Participants pose for a group picture with representatives from ADPC
A 3-day training on Reporting on Disaster Mitigation and Prevention (RedMap) for journalists brought together 29 journalists from across 8 provinces in Nepal to build the journalists’ capacity on disaster risk management (DRM) reporting.
The workshop was hosted by Nepal’s Preparedness Partnership, a joint collaboration of the Ministry of Home Affairs, Civil Society Organizations and the Private sector, as part of the Asian Preparedness Partnership (APP) Roadmap, implemented by ADPC with support from the Bill & Melinda Gates Foundation.
A group of participants showcase their understanding on "Hazard and Disaster"
Media plays a crucial role in building a bridge between technical people, academics, policy makers, scientists and the general public in transmitting information in a language that is commonly understood by a wider audience. However, media often focuses on reporting on the aftermath of disasters. The workshop was aimed towards shaping journalists’ understanding of the importance of pre-disaster reporting and how they can adopt the concept into their beats in the context of Nepal.
Mr. Kedar, Neupane, Joint Secretary of the Ministry of Home Affairs (MoHA) was in attendance to introduce the journalists to the role of the government in dissemination DRM initiatives. Following which the journalists were introduced to key terms and disaster language. They were encouraged to build their own understanding of key terms in the disaster risk management cycles. The interactive workshop enabled journalists’ to assist one another in building their disaster vocabulary which was later applied to the practical aspect of the training.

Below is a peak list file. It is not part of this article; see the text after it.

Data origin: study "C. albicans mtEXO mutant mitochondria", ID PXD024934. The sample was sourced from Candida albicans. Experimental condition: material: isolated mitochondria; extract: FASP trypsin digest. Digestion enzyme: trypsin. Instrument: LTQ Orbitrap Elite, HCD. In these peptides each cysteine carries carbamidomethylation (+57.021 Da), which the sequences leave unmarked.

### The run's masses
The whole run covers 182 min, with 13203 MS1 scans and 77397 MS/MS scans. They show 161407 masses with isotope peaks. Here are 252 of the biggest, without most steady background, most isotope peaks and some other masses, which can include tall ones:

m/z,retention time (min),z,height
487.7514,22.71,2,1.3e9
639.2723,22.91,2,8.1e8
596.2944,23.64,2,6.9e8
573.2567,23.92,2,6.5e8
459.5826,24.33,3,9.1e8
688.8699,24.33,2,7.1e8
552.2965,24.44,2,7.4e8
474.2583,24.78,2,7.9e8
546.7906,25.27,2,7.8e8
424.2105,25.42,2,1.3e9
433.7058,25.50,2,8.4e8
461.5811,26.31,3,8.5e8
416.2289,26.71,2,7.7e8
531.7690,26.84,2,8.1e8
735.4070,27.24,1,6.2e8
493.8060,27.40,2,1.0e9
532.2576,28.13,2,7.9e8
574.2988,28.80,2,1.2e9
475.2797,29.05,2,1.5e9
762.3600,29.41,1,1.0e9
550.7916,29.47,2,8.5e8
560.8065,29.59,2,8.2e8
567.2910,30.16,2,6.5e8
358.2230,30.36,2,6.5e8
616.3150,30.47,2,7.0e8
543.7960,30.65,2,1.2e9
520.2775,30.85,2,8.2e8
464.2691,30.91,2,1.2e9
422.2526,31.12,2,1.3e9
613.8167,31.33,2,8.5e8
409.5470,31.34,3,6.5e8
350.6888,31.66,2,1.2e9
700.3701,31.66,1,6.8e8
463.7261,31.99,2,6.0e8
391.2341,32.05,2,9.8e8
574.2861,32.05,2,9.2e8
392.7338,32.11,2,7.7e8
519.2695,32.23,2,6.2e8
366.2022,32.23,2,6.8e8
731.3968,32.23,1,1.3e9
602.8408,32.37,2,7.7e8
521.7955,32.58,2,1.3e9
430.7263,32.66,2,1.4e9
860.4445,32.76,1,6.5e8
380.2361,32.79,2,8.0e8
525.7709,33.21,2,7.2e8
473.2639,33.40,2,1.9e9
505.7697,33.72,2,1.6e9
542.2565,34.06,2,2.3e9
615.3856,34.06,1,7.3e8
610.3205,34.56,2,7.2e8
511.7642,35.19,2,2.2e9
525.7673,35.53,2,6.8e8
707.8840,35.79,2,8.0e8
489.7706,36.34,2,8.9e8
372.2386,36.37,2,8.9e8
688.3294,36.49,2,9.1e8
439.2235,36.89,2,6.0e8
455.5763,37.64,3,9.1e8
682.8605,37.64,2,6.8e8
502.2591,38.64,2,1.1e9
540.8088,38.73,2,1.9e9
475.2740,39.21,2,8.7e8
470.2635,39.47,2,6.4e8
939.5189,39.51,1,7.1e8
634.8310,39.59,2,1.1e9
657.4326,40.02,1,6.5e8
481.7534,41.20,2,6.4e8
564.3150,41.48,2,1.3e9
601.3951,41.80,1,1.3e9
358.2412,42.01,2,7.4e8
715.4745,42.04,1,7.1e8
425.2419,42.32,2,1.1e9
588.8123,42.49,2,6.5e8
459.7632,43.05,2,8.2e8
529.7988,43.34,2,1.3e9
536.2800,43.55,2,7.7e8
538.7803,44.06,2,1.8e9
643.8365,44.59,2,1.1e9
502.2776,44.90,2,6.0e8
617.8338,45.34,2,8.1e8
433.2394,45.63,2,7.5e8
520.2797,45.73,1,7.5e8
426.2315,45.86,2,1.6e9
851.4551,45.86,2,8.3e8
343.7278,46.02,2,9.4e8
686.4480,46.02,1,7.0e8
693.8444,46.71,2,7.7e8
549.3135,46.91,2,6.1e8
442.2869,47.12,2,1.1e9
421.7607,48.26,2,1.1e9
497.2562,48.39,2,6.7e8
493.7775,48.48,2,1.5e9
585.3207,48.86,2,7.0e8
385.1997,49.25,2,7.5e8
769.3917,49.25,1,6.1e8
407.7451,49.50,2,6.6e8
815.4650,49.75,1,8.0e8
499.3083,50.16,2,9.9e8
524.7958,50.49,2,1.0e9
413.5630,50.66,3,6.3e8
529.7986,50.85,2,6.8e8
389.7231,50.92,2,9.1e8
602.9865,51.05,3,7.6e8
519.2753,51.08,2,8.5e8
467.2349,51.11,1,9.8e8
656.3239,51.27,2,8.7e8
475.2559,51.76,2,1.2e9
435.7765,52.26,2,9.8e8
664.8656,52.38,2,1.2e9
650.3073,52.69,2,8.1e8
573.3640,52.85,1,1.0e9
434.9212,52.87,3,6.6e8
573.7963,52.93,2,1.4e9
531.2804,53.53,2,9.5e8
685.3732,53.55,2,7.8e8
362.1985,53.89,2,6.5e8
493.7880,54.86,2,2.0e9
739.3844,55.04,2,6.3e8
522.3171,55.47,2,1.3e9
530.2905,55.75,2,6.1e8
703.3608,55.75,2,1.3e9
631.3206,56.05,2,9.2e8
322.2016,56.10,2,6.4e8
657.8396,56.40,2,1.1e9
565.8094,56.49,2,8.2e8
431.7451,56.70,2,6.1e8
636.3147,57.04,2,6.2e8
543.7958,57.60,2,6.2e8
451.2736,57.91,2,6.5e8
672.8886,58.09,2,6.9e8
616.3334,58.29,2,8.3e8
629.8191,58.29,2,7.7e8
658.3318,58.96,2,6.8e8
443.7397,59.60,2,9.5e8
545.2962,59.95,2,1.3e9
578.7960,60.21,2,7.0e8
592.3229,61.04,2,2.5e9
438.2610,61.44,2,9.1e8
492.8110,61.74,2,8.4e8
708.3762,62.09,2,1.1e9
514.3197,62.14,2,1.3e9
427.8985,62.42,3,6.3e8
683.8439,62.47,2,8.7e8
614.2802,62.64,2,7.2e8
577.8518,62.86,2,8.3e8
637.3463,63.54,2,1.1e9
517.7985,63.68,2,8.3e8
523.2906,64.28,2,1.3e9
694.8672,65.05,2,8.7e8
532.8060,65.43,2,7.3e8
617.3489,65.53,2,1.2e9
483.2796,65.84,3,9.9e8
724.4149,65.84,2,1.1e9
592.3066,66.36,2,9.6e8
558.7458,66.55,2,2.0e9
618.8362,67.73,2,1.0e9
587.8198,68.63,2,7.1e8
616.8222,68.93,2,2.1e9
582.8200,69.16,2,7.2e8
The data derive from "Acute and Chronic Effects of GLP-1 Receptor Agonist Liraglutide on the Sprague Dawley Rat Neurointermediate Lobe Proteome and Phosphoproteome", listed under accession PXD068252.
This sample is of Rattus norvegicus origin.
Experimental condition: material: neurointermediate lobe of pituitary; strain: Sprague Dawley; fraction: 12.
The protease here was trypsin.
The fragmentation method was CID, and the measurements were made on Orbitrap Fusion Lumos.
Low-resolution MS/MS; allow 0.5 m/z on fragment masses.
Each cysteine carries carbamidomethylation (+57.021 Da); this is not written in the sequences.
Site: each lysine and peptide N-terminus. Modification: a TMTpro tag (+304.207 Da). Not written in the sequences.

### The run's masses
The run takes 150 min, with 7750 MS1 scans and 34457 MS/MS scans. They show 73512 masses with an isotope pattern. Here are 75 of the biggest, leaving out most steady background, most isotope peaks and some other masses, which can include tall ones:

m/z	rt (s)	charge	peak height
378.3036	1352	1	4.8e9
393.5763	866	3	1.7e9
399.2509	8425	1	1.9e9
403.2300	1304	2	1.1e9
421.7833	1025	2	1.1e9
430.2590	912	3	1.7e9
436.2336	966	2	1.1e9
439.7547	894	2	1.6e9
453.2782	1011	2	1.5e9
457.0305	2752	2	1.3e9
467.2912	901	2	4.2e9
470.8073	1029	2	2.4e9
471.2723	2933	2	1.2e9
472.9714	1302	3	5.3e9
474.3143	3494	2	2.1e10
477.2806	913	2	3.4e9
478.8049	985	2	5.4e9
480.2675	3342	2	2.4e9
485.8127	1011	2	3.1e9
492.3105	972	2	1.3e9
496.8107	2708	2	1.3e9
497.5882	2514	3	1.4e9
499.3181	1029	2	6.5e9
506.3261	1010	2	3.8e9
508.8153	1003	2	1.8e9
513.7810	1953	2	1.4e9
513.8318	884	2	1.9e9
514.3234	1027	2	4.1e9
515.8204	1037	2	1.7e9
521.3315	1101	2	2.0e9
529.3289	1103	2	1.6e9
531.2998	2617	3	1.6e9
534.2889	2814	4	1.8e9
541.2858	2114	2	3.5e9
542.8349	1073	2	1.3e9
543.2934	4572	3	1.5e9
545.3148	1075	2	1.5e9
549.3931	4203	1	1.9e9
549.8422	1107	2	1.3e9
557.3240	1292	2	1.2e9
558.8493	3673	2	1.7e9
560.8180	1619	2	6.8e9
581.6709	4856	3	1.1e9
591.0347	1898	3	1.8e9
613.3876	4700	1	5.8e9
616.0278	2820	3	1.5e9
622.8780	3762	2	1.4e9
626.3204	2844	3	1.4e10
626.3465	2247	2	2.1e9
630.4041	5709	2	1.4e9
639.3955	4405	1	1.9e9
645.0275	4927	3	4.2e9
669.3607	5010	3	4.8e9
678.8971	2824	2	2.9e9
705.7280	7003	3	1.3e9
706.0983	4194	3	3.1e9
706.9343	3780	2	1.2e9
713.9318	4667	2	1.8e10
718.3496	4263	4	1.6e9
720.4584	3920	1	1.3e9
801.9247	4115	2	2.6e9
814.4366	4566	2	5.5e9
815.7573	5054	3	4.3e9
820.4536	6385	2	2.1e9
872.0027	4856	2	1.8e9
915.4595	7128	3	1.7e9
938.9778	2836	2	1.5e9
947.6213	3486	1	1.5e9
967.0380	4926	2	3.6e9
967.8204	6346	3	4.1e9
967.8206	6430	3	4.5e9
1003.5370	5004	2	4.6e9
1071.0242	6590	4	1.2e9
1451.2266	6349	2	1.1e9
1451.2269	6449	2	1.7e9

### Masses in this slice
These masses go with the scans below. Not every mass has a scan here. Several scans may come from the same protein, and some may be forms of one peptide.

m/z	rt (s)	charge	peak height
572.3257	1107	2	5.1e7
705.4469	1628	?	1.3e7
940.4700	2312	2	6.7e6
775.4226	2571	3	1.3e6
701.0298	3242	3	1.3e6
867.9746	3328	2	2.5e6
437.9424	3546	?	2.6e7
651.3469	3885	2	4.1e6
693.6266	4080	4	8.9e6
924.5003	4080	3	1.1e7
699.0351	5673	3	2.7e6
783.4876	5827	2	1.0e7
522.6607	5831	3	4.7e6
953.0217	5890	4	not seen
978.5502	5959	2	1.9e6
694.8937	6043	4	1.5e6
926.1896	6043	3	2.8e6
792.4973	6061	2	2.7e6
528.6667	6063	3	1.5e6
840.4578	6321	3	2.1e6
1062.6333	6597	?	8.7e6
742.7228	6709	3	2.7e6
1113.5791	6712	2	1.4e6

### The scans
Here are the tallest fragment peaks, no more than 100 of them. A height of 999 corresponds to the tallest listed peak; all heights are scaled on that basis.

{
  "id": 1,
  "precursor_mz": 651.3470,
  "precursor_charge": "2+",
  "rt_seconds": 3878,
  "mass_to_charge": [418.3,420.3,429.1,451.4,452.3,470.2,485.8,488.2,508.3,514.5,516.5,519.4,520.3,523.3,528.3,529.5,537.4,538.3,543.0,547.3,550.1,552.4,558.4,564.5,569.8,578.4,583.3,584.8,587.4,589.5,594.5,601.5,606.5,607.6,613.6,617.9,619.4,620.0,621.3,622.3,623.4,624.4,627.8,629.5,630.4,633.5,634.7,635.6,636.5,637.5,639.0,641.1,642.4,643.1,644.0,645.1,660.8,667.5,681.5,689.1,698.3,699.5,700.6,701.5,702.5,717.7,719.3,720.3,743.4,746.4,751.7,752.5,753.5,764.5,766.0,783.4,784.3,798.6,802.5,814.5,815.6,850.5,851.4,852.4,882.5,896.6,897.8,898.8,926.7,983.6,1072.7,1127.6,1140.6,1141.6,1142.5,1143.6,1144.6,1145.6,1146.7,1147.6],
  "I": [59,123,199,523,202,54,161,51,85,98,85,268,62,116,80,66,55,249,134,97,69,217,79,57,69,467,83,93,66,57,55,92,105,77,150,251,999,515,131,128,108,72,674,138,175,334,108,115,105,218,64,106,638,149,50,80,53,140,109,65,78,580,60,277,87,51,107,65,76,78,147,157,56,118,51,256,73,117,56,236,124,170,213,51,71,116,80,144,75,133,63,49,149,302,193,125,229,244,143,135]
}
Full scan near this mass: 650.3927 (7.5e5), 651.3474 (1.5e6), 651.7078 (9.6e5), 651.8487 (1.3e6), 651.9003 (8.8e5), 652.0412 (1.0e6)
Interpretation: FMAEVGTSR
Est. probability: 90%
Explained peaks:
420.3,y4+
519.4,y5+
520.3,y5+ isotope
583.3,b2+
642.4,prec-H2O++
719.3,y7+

Participants are introduced to the concept of One-Person Journalist and using minimal equipment in disaster reporting
Journalists gathered in Balthali, a village heavily affected by the 2015 earthquake in Nepal, to explore theoretical and practical dimensions of disaster reporting. Through use of minimal equipment, introduced by the One-Person Journalist (OPJ) concept, the journalists collected information to create news packages on how the locals have transformed their livelihood in preparation for the potential threat of disasters in the future, after facing the impacts of the earthquake.
Despite a majority of the journalists not having any previous experience in disaster reporting, they worked tirelessly through the evening to finalize their news packages. The workshop developed the journalists’ understanding of the critical role that media plays in raising awareness on mitigating the impacts of disasters.
Proceeding the training, the journalists have demonstrated eagerness to further explore the field of disaster reporting and Asian Disaster Preparedness Center (ADPC) will continue to assist in developing this initiative across Asia and the Pacific.